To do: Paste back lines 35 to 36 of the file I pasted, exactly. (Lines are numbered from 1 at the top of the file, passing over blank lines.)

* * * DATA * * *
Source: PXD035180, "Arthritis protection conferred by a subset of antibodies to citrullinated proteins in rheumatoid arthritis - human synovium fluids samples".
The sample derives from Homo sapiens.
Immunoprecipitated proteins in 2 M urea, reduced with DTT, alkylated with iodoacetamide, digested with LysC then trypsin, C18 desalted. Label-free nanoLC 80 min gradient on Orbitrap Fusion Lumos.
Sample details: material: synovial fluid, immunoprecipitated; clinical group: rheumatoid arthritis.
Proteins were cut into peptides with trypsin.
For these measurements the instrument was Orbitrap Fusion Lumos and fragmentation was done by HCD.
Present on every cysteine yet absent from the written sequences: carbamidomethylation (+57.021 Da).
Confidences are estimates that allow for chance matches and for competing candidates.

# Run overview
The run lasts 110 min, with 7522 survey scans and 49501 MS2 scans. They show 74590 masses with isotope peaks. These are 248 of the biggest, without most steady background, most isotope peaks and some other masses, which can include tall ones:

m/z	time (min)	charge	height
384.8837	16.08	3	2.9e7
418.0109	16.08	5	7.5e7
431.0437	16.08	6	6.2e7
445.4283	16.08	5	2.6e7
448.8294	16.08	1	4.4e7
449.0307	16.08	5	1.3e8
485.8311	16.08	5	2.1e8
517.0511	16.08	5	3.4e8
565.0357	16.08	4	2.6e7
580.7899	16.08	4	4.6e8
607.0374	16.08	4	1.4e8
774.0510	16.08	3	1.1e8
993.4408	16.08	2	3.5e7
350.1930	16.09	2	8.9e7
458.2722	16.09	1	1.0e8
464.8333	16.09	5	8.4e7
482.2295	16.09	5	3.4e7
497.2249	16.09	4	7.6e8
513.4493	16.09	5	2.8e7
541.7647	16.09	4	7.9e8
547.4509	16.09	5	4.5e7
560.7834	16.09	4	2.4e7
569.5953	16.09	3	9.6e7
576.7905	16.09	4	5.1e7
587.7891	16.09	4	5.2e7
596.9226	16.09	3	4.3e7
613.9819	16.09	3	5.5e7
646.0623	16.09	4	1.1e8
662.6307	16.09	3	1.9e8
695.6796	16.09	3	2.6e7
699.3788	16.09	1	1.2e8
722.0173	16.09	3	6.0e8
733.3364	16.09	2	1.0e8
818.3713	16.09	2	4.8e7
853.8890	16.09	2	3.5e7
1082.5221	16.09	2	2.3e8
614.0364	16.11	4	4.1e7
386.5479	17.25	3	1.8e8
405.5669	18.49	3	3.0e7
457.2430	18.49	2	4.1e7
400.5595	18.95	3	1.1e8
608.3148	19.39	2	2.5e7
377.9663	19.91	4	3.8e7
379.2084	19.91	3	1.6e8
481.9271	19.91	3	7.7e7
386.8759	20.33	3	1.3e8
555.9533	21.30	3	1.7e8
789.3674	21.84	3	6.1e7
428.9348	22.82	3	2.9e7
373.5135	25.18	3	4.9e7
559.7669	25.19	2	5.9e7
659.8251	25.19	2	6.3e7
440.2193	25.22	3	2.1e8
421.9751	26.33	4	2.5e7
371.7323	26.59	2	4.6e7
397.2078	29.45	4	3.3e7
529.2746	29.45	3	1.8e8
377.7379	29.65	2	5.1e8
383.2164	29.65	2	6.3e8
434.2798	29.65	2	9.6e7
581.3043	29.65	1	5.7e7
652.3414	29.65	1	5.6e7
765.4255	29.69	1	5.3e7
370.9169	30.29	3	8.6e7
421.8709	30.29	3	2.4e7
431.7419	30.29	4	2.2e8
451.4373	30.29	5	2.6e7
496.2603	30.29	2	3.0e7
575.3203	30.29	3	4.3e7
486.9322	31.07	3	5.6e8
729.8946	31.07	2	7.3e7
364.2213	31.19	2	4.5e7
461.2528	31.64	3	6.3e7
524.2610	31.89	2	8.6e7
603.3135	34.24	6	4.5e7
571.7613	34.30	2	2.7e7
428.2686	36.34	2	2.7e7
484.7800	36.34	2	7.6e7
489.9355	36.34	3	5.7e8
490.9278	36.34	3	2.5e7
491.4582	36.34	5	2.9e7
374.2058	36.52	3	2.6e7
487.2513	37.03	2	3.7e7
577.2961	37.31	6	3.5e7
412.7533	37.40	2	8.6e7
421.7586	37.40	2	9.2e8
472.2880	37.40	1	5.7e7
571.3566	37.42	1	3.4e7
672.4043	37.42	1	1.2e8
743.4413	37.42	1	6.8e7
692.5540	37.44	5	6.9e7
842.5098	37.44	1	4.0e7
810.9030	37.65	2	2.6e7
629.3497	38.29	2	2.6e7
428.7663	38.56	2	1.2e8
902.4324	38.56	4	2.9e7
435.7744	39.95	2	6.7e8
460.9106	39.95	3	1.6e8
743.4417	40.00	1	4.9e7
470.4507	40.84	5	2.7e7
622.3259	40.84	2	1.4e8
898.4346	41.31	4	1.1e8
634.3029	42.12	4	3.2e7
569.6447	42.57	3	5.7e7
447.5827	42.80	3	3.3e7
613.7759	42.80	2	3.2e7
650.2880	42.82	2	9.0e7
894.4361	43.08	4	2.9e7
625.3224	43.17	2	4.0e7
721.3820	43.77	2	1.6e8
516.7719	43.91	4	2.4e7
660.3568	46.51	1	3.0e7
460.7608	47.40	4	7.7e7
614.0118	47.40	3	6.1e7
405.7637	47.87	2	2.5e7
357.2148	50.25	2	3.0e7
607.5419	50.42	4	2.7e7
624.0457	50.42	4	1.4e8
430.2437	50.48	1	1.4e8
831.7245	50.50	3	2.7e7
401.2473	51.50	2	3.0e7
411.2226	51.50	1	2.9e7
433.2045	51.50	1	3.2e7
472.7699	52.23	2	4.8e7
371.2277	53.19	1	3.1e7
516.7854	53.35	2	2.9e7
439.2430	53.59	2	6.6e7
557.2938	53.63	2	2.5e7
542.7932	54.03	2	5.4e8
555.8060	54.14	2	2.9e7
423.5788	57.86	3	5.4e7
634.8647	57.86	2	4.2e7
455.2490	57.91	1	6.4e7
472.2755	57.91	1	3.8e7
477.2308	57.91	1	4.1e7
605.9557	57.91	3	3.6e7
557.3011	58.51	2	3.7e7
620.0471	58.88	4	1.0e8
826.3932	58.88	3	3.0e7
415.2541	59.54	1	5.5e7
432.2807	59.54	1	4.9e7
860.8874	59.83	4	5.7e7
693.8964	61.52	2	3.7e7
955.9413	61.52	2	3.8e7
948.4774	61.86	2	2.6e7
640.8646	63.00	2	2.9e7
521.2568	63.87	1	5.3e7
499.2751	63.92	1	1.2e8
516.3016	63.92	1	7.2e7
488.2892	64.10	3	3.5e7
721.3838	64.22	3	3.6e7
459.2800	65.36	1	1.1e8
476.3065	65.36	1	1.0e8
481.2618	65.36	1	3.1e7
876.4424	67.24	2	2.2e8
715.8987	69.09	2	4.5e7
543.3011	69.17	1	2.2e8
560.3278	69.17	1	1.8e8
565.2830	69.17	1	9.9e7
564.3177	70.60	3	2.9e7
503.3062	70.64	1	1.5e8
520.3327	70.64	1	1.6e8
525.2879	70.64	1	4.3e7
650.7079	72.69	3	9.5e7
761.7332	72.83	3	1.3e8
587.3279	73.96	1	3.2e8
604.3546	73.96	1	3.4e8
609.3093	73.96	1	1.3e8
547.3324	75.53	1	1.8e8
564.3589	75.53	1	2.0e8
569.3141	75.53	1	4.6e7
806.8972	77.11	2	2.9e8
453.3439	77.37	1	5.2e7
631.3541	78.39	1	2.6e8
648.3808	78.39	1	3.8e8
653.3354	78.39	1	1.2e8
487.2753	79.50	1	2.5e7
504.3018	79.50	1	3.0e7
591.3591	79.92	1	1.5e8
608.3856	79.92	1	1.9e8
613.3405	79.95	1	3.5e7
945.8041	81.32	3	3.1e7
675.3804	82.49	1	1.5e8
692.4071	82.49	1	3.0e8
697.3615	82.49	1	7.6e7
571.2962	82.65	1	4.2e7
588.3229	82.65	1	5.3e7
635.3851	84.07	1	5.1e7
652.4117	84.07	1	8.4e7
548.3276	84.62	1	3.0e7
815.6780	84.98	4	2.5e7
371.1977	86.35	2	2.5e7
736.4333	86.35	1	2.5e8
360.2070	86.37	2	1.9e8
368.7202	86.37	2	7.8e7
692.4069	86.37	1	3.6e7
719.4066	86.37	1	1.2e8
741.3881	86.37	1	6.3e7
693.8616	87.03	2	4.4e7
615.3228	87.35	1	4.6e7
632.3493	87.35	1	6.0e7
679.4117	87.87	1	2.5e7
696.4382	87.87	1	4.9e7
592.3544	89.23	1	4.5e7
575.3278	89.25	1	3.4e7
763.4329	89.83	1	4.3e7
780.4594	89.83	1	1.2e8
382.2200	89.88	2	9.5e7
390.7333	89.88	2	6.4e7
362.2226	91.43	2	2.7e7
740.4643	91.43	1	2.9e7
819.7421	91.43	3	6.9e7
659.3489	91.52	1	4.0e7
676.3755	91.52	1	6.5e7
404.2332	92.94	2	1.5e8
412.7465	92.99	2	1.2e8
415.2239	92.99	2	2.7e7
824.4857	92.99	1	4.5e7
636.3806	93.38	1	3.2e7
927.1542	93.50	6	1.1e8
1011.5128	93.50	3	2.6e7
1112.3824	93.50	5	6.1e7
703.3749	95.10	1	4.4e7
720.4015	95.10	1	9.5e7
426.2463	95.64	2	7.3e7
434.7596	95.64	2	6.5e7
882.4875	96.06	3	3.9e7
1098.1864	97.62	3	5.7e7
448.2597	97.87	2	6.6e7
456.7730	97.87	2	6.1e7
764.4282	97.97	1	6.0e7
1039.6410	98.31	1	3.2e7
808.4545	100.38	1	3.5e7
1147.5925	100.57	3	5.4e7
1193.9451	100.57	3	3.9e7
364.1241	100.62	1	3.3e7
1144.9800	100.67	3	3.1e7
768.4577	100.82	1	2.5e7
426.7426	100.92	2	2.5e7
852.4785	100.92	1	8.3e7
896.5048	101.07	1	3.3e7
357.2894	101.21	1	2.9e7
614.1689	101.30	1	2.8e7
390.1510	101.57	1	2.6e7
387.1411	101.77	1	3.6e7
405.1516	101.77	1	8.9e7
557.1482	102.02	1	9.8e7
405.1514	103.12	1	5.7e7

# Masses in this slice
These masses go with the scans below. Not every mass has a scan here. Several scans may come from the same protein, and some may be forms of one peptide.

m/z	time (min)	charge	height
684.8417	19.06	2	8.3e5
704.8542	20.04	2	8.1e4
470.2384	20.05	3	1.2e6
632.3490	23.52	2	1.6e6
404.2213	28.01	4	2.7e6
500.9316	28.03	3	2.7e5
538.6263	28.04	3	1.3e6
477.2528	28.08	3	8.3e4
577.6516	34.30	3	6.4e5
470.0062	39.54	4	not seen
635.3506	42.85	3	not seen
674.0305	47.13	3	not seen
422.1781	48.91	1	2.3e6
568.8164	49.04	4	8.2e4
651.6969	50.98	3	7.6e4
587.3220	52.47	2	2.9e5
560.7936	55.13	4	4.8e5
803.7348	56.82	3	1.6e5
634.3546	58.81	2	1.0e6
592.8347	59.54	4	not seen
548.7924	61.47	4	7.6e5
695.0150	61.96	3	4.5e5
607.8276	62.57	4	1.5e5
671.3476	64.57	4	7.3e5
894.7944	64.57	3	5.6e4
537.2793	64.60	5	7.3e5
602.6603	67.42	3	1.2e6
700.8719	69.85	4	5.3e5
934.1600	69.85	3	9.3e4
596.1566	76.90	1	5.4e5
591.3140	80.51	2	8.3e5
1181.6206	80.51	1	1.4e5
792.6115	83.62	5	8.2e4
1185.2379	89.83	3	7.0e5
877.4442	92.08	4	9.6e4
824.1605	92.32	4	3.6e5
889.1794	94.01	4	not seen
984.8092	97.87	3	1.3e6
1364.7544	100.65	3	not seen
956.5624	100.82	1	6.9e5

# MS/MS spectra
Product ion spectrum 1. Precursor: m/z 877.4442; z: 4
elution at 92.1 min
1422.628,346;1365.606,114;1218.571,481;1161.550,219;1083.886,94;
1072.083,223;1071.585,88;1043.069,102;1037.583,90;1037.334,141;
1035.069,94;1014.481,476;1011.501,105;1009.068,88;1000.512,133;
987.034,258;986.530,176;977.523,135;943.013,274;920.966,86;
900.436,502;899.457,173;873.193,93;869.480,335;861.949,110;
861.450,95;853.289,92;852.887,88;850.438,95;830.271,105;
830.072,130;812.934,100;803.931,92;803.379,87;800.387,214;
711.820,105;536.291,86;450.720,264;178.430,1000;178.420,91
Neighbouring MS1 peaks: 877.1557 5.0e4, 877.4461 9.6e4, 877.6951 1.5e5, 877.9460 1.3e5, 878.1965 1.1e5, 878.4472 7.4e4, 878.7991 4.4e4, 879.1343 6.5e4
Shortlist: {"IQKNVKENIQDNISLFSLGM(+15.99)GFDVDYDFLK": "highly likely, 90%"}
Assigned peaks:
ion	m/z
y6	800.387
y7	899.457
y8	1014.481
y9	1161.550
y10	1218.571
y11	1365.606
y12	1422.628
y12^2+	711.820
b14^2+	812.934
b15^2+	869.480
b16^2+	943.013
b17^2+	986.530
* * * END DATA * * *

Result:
576.7905	16.09	4	5.1e7
587.7891	16.09	4	5.2e7